AOL can finally close the chapter on one of the worst privacy breaches of the last decade: the company's decision to publicly release users' search queries.
U.S. District Court Judge Claude Hilton in Alexandria, Va. late last month approved a deal that calls for the company to pay around $5 million to settle a class-action lawsuit over the data breach. The decision to accept the settlement marks an end to litigation over the 2006 “Data Valdez” -- which occurred when employees at AOL posted three months' worth of search queries from 650,000 members.
The AOL employees posted the data for research purposes, and took steps to "anonymize" the members. But those measures weren't enough to keep people's identities private. On the contrary, some researchers and reporters were able to identify specific AOL members based on the patterns in their search queries. Most famously, within days of the data dump, The New York Timesidentified and profiled AOL user Thelma Arnold.
The data was available for several weeks on research.aol.com before the company realized the privacy implications and pulled the material. But by then, it had been downloaded by others and made available on mirror sites.
The decision to release the data didn't just cast a bad light on AOL. It demonstrated that supposedly "anonymous" information isn't always anonymous after all.
It also highlighted the dangers in preserving detailed data about individuals. Any company that keeps that kind of data can suffer a breach. In this case, the breach was intentional -- the result of a decision by overzealous researchers who were so eager to glean insights from data that they didn't consider the potential privacy consequences. But there's no reason why this type of breach can't happen accidentally, even when companies have policies aimed at preventing it.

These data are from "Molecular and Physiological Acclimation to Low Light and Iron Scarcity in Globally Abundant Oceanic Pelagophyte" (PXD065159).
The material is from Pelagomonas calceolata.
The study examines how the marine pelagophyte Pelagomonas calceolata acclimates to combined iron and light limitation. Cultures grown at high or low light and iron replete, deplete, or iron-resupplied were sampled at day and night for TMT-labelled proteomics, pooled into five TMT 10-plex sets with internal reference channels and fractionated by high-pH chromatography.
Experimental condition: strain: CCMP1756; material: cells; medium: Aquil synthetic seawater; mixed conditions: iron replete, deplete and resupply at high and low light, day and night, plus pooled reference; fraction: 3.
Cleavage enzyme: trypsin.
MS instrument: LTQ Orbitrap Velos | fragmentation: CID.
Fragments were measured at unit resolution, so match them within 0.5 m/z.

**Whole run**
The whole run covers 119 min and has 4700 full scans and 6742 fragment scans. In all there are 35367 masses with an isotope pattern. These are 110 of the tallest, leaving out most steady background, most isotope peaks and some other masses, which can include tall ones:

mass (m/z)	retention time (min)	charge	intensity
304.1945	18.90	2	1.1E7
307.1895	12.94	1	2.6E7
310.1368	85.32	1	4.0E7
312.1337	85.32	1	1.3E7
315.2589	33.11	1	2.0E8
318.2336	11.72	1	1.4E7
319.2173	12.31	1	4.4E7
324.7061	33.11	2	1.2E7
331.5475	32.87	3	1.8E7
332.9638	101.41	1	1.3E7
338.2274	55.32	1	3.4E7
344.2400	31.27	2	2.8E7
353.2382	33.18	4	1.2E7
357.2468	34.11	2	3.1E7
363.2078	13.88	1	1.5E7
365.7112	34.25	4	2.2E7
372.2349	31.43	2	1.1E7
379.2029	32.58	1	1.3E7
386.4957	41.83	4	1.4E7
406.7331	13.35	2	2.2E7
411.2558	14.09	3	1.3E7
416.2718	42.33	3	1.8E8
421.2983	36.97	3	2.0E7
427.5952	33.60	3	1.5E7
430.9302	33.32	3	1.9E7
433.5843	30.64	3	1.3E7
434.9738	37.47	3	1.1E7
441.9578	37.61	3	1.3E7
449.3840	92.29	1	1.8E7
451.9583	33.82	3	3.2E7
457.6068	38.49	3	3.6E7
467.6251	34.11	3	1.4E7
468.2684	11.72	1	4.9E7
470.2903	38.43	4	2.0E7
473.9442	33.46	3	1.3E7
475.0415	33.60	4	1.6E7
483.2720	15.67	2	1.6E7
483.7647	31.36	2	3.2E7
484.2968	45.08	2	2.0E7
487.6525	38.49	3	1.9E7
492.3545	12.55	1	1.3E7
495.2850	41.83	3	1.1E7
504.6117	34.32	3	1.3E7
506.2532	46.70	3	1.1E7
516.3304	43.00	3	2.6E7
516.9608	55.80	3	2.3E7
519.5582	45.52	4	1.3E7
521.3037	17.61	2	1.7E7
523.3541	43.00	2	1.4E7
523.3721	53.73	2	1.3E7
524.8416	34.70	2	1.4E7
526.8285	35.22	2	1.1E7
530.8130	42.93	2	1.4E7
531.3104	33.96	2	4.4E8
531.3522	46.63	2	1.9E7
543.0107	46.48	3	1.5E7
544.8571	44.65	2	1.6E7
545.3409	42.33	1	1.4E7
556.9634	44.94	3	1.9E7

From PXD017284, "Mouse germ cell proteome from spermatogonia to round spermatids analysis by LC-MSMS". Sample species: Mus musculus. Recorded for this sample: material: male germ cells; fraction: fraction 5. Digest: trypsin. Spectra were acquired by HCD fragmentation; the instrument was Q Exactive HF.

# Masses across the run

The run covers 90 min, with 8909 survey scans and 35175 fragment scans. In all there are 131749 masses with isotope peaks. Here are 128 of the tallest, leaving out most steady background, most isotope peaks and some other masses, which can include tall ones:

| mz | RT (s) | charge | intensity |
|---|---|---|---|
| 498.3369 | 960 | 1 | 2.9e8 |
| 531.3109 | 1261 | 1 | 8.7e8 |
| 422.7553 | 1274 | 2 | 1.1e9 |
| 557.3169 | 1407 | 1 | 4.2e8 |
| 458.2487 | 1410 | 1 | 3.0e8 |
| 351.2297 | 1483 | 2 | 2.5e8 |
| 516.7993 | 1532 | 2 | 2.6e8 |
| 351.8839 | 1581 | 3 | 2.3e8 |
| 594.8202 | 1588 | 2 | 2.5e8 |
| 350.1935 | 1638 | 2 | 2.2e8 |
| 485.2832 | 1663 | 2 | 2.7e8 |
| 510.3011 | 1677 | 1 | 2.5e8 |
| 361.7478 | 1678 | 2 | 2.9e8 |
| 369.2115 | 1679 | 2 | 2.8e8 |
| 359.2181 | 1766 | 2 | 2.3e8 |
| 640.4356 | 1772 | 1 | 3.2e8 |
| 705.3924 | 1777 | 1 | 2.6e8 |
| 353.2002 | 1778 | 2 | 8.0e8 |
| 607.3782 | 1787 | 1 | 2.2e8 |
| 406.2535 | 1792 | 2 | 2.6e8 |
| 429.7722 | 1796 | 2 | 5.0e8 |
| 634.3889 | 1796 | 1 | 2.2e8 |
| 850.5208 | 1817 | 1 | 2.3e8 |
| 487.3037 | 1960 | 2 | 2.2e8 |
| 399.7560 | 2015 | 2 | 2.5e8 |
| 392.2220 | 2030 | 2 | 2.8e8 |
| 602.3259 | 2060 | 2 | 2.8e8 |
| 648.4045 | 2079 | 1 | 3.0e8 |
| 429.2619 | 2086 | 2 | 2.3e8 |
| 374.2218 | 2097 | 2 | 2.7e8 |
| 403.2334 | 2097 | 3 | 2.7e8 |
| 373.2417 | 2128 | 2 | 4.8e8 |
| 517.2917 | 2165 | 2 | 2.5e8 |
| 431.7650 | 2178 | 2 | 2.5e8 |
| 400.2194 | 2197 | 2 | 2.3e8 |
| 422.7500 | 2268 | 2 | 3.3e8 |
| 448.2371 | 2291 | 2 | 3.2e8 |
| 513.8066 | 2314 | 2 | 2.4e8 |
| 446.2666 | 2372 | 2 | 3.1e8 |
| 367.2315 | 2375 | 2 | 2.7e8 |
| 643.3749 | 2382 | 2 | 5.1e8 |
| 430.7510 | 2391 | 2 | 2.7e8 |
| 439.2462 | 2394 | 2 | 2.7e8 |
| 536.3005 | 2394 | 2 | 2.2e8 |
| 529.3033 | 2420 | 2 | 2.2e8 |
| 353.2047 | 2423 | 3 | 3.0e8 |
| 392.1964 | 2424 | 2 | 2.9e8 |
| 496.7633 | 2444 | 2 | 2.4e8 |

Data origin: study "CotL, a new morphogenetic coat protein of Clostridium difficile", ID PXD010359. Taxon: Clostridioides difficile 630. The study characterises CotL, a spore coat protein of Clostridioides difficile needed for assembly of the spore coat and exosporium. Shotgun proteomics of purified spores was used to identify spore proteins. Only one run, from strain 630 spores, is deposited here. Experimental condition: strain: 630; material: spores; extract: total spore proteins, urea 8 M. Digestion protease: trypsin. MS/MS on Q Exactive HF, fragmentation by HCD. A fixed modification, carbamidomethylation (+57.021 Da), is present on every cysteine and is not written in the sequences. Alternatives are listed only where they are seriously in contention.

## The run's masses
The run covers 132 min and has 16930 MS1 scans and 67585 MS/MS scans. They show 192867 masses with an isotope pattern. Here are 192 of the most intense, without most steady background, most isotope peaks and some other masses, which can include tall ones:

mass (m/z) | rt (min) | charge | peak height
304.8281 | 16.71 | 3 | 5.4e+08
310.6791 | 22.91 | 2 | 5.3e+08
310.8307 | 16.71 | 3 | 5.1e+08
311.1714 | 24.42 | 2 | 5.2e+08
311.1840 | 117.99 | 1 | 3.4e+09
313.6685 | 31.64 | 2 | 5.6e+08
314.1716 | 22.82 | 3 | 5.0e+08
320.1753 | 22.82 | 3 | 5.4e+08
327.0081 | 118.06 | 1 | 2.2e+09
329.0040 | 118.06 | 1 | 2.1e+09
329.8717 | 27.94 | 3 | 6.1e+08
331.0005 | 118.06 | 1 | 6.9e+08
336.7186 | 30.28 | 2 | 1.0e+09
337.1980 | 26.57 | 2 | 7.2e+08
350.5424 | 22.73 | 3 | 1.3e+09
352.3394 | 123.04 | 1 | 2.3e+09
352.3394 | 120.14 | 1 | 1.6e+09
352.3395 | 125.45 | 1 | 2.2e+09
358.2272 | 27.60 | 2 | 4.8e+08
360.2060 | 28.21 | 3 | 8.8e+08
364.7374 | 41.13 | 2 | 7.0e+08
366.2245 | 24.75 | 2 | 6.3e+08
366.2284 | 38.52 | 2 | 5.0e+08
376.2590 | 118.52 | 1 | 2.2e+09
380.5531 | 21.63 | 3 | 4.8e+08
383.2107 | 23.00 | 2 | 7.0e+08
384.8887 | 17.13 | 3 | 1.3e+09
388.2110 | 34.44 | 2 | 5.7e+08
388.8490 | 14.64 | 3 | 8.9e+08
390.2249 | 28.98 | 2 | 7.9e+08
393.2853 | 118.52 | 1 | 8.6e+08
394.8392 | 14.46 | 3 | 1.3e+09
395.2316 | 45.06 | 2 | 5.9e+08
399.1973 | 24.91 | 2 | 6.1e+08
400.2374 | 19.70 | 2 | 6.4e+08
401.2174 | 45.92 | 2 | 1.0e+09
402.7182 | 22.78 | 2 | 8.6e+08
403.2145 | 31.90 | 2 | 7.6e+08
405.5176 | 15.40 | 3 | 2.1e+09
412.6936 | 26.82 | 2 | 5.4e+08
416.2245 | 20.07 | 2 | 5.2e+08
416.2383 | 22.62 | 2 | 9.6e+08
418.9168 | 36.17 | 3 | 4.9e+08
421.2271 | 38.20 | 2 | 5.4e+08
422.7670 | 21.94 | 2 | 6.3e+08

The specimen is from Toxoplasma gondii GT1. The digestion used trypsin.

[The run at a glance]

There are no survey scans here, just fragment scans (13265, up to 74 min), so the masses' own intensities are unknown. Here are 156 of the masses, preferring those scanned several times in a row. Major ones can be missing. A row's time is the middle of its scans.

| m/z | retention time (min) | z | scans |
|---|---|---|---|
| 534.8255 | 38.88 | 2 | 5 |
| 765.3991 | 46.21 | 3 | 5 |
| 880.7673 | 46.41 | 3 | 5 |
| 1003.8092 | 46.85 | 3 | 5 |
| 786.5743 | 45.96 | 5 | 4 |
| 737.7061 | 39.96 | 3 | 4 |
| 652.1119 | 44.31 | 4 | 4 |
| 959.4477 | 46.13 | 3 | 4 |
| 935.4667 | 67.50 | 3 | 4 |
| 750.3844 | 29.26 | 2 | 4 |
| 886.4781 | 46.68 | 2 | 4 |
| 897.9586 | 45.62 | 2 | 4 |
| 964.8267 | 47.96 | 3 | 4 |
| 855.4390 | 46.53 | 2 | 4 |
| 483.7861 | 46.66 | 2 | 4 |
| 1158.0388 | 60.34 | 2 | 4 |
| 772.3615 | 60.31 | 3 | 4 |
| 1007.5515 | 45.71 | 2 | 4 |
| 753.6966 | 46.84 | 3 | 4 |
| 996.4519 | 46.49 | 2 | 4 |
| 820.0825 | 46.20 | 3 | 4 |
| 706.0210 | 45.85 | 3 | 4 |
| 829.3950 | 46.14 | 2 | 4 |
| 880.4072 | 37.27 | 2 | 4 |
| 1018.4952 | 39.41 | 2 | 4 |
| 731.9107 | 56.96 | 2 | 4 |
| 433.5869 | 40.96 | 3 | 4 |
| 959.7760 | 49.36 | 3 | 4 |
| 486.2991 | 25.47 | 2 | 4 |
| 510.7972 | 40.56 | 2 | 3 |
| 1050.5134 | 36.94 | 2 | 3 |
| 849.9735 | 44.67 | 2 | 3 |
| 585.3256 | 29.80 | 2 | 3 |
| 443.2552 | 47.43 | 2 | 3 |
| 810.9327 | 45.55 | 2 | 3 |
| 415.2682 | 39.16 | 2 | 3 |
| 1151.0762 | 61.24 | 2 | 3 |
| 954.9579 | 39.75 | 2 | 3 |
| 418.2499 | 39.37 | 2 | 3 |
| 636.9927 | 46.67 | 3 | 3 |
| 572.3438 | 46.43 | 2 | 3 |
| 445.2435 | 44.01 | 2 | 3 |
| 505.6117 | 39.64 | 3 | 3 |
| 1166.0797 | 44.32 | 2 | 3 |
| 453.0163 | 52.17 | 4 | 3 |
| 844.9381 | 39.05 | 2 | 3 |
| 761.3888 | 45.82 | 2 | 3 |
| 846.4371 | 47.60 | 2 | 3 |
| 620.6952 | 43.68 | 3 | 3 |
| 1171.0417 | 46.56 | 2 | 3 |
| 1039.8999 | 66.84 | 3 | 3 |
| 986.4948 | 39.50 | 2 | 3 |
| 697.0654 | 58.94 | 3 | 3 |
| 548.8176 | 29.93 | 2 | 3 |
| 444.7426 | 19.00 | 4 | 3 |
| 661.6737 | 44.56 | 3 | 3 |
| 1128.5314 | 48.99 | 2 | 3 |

That's one reason why consumer advocates would like to see companies adopt fair information principles, including ones that would stop companies from retaining data for longer than needed.
The specifics of the settlement require AOL to pay up to $100 to people who were members between March and May of 2006, and who believe they were identified based on their search queries. If people who were identified think they should receive more than $100 in compensation, they can seek a higher award from an arbitrator. The company also will pay up to $50 to members who believe in good faith that their queries were included in the public release.
It's not known how many AOL members will submit claims, given that many users have no idea whether their search queries were publicly released. The settlement notice itself states there is no way for people to determine whether their data was published, based on their usernames.